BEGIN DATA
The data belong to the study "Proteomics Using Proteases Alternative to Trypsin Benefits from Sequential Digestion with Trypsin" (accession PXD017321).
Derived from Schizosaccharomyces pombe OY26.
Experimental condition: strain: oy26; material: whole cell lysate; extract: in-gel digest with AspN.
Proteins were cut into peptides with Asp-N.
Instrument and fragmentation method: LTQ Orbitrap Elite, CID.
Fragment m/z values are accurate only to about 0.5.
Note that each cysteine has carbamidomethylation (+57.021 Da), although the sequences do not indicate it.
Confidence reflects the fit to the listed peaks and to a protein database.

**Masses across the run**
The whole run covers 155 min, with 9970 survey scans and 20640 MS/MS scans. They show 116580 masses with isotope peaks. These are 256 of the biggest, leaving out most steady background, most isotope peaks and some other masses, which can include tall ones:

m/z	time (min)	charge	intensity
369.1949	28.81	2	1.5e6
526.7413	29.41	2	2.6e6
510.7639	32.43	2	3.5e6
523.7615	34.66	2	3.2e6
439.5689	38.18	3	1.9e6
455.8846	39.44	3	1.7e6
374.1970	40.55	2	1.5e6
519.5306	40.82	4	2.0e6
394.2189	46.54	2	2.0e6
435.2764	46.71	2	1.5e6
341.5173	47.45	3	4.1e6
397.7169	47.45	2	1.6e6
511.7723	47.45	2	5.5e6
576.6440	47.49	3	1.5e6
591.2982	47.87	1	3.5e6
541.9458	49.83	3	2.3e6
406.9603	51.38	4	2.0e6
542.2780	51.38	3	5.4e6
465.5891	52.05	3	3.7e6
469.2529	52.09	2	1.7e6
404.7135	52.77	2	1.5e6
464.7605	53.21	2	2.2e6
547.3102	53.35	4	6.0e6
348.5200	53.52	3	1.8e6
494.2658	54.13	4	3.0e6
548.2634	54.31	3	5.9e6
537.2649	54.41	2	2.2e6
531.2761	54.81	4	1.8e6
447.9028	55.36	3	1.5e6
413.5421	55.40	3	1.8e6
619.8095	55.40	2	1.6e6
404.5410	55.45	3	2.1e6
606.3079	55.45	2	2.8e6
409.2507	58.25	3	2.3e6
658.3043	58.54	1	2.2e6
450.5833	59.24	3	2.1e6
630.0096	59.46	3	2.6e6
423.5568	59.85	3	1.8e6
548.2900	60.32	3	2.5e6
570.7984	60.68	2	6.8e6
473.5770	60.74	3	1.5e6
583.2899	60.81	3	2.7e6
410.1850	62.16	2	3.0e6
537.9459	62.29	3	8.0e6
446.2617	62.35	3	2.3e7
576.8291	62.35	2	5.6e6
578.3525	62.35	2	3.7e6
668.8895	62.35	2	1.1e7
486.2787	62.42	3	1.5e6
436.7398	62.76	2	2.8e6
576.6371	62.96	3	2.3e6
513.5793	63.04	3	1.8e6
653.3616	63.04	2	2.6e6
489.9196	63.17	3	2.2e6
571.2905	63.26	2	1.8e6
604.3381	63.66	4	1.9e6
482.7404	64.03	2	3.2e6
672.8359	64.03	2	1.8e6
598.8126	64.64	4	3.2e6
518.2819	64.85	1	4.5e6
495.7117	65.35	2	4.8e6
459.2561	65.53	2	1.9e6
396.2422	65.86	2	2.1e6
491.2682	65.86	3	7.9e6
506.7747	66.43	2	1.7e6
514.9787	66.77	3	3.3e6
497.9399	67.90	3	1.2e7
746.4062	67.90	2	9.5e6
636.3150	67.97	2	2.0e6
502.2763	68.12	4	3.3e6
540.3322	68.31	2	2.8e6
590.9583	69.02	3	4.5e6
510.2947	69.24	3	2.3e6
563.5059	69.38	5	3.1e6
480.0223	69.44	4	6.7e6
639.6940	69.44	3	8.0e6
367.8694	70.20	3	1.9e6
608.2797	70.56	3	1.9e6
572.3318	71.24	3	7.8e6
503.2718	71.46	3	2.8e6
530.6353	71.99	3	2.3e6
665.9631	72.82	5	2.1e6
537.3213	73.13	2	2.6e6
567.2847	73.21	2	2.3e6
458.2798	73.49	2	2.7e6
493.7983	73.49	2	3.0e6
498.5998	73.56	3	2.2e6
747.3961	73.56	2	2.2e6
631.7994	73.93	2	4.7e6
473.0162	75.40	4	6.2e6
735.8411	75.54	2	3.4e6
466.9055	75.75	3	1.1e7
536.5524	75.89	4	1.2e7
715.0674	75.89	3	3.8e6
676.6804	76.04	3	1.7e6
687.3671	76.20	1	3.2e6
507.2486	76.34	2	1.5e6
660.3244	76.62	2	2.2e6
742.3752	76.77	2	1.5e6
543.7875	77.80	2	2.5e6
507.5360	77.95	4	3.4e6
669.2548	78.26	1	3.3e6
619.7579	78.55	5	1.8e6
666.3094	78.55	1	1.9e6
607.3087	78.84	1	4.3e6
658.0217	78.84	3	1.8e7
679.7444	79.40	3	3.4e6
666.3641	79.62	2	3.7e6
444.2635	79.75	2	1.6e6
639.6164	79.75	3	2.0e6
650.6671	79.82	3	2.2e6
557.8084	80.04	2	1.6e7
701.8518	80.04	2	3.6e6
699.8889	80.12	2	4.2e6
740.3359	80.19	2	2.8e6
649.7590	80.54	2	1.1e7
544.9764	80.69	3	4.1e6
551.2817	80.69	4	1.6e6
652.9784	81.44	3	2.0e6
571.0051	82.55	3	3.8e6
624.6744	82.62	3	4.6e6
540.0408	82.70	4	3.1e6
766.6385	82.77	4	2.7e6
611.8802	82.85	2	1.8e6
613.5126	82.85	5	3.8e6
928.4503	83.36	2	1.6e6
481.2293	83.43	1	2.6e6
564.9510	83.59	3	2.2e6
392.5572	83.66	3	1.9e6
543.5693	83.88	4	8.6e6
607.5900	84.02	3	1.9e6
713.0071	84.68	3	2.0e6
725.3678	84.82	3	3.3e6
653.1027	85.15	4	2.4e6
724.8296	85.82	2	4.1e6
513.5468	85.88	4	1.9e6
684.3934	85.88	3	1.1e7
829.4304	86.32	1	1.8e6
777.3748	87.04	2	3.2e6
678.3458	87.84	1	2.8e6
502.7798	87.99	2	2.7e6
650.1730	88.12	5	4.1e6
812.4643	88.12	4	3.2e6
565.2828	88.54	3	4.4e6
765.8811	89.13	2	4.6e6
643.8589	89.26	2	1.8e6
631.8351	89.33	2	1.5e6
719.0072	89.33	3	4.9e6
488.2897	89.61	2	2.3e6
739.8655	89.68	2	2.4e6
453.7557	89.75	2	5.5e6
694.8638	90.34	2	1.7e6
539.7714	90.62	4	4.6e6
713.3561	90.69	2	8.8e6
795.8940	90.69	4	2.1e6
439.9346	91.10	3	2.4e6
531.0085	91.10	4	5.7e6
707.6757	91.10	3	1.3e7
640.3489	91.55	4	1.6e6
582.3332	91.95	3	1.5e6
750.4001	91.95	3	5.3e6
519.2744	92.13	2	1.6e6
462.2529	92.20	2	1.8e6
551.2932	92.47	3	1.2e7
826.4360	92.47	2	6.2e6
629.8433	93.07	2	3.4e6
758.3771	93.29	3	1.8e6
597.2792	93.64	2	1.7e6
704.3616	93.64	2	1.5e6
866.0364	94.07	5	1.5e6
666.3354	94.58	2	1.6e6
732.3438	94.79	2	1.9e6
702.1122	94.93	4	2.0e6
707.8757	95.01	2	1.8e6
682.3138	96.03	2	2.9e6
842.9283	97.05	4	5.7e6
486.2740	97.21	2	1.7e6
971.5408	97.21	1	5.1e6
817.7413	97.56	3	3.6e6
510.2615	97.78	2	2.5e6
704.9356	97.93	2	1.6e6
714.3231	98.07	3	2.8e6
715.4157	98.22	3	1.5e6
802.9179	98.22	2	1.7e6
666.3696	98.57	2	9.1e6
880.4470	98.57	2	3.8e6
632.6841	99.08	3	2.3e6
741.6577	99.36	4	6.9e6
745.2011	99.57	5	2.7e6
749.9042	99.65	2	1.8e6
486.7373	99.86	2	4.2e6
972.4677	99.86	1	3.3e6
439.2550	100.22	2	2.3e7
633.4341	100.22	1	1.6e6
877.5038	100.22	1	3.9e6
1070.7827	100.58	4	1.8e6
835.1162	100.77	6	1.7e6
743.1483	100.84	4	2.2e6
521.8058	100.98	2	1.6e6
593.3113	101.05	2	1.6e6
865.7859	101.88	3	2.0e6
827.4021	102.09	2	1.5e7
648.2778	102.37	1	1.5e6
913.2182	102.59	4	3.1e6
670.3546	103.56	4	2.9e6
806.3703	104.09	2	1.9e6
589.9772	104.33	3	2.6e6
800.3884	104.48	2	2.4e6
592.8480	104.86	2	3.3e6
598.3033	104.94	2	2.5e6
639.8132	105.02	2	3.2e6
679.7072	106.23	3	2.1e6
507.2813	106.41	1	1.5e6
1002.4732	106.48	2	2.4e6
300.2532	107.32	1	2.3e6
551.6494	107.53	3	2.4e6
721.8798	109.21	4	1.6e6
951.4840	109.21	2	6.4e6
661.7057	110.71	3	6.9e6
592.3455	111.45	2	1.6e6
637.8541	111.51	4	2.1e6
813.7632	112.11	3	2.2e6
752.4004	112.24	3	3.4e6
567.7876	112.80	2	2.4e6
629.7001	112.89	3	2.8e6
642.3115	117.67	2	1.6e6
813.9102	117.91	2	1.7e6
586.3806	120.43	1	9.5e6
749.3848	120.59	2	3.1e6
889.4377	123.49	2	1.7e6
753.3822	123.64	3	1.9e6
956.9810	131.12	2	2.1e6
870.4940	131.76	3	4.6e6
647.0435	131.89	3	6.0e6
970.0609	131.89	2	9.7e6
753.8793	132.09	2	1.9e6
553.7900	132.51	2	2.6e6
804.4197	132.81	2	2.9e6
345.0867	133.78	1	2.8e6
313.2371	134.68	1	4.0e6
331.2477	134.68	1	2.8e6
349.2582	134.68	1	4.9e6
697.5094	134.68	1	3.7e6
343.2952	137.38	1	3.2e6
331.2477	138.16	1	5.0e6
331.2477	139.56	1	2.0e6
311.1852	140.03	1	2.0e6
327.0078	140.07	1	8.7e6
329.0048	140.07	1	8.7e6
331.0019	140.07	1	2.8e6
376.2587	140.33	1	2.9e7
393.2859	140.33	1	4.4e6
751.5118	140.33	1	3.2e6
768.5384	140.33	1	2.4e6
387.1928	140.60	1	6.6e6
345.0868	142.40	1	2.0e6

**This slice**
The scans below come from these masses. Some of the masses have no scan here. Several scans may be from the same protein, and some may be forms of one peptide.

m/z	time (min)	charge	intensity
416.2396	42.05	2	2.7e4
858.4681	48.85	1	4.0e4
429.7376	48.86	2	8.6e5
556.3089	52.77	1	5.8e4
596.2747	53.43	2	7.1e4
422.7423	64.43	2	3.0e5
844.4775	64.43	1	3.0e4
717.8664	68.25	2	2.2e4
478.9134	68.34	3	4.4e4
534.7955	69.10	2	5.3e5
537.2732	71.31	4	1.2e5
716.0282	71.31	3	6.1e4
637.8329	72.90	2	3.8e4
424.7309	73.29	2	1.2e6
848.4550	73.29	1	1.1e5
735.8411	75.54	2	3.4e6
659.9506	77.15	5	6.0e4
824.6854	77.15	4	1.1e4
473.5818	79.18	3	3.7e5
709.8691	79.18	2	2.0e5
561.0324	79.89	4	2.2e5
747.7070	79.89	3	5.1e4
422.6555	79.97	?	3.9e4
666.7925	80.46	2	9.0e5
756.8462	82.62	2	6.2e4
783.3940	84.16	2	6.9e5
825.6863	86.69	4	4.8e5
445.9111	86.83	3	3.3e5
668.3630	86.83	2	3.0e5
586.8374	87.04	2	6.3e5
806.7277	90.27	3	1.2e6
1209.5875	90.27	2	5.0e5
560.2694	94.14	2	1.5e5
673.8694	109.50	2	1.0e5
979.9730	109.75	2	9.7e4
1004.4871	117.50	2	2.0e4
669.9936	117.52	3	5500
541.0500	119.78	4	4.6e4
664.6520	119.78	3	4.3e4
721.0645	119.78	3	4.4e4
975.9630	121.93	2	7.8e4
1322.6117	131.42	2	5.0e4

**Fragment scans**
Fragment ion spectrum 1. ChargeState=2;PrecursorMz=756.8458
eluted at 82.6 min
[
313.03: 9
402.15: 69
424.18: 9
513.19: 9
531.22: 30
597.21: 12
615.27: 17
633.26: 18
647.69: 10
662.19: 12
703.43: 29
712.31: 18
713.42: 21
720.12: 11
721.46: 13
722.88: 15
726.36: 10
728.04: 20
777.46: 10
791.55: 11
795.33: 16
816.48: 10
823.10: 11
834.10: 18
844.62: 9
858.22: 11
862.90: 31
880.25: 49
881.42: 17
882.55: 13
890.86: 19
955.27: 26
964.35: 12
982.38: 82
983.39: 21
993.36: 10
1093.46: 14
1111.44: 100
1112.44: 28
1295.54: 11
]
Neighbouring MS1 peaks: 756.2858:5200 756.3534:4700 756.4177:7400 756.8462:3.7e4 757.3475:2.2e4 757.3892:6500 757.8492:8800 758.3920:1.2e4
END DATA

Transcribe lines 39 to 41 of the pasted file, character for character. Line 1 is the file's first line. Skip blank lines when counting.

531.2761	54.81	4	1.8e6
447.9028	55.36	3	1.5e6
413.5421	55.40	3	1.8e6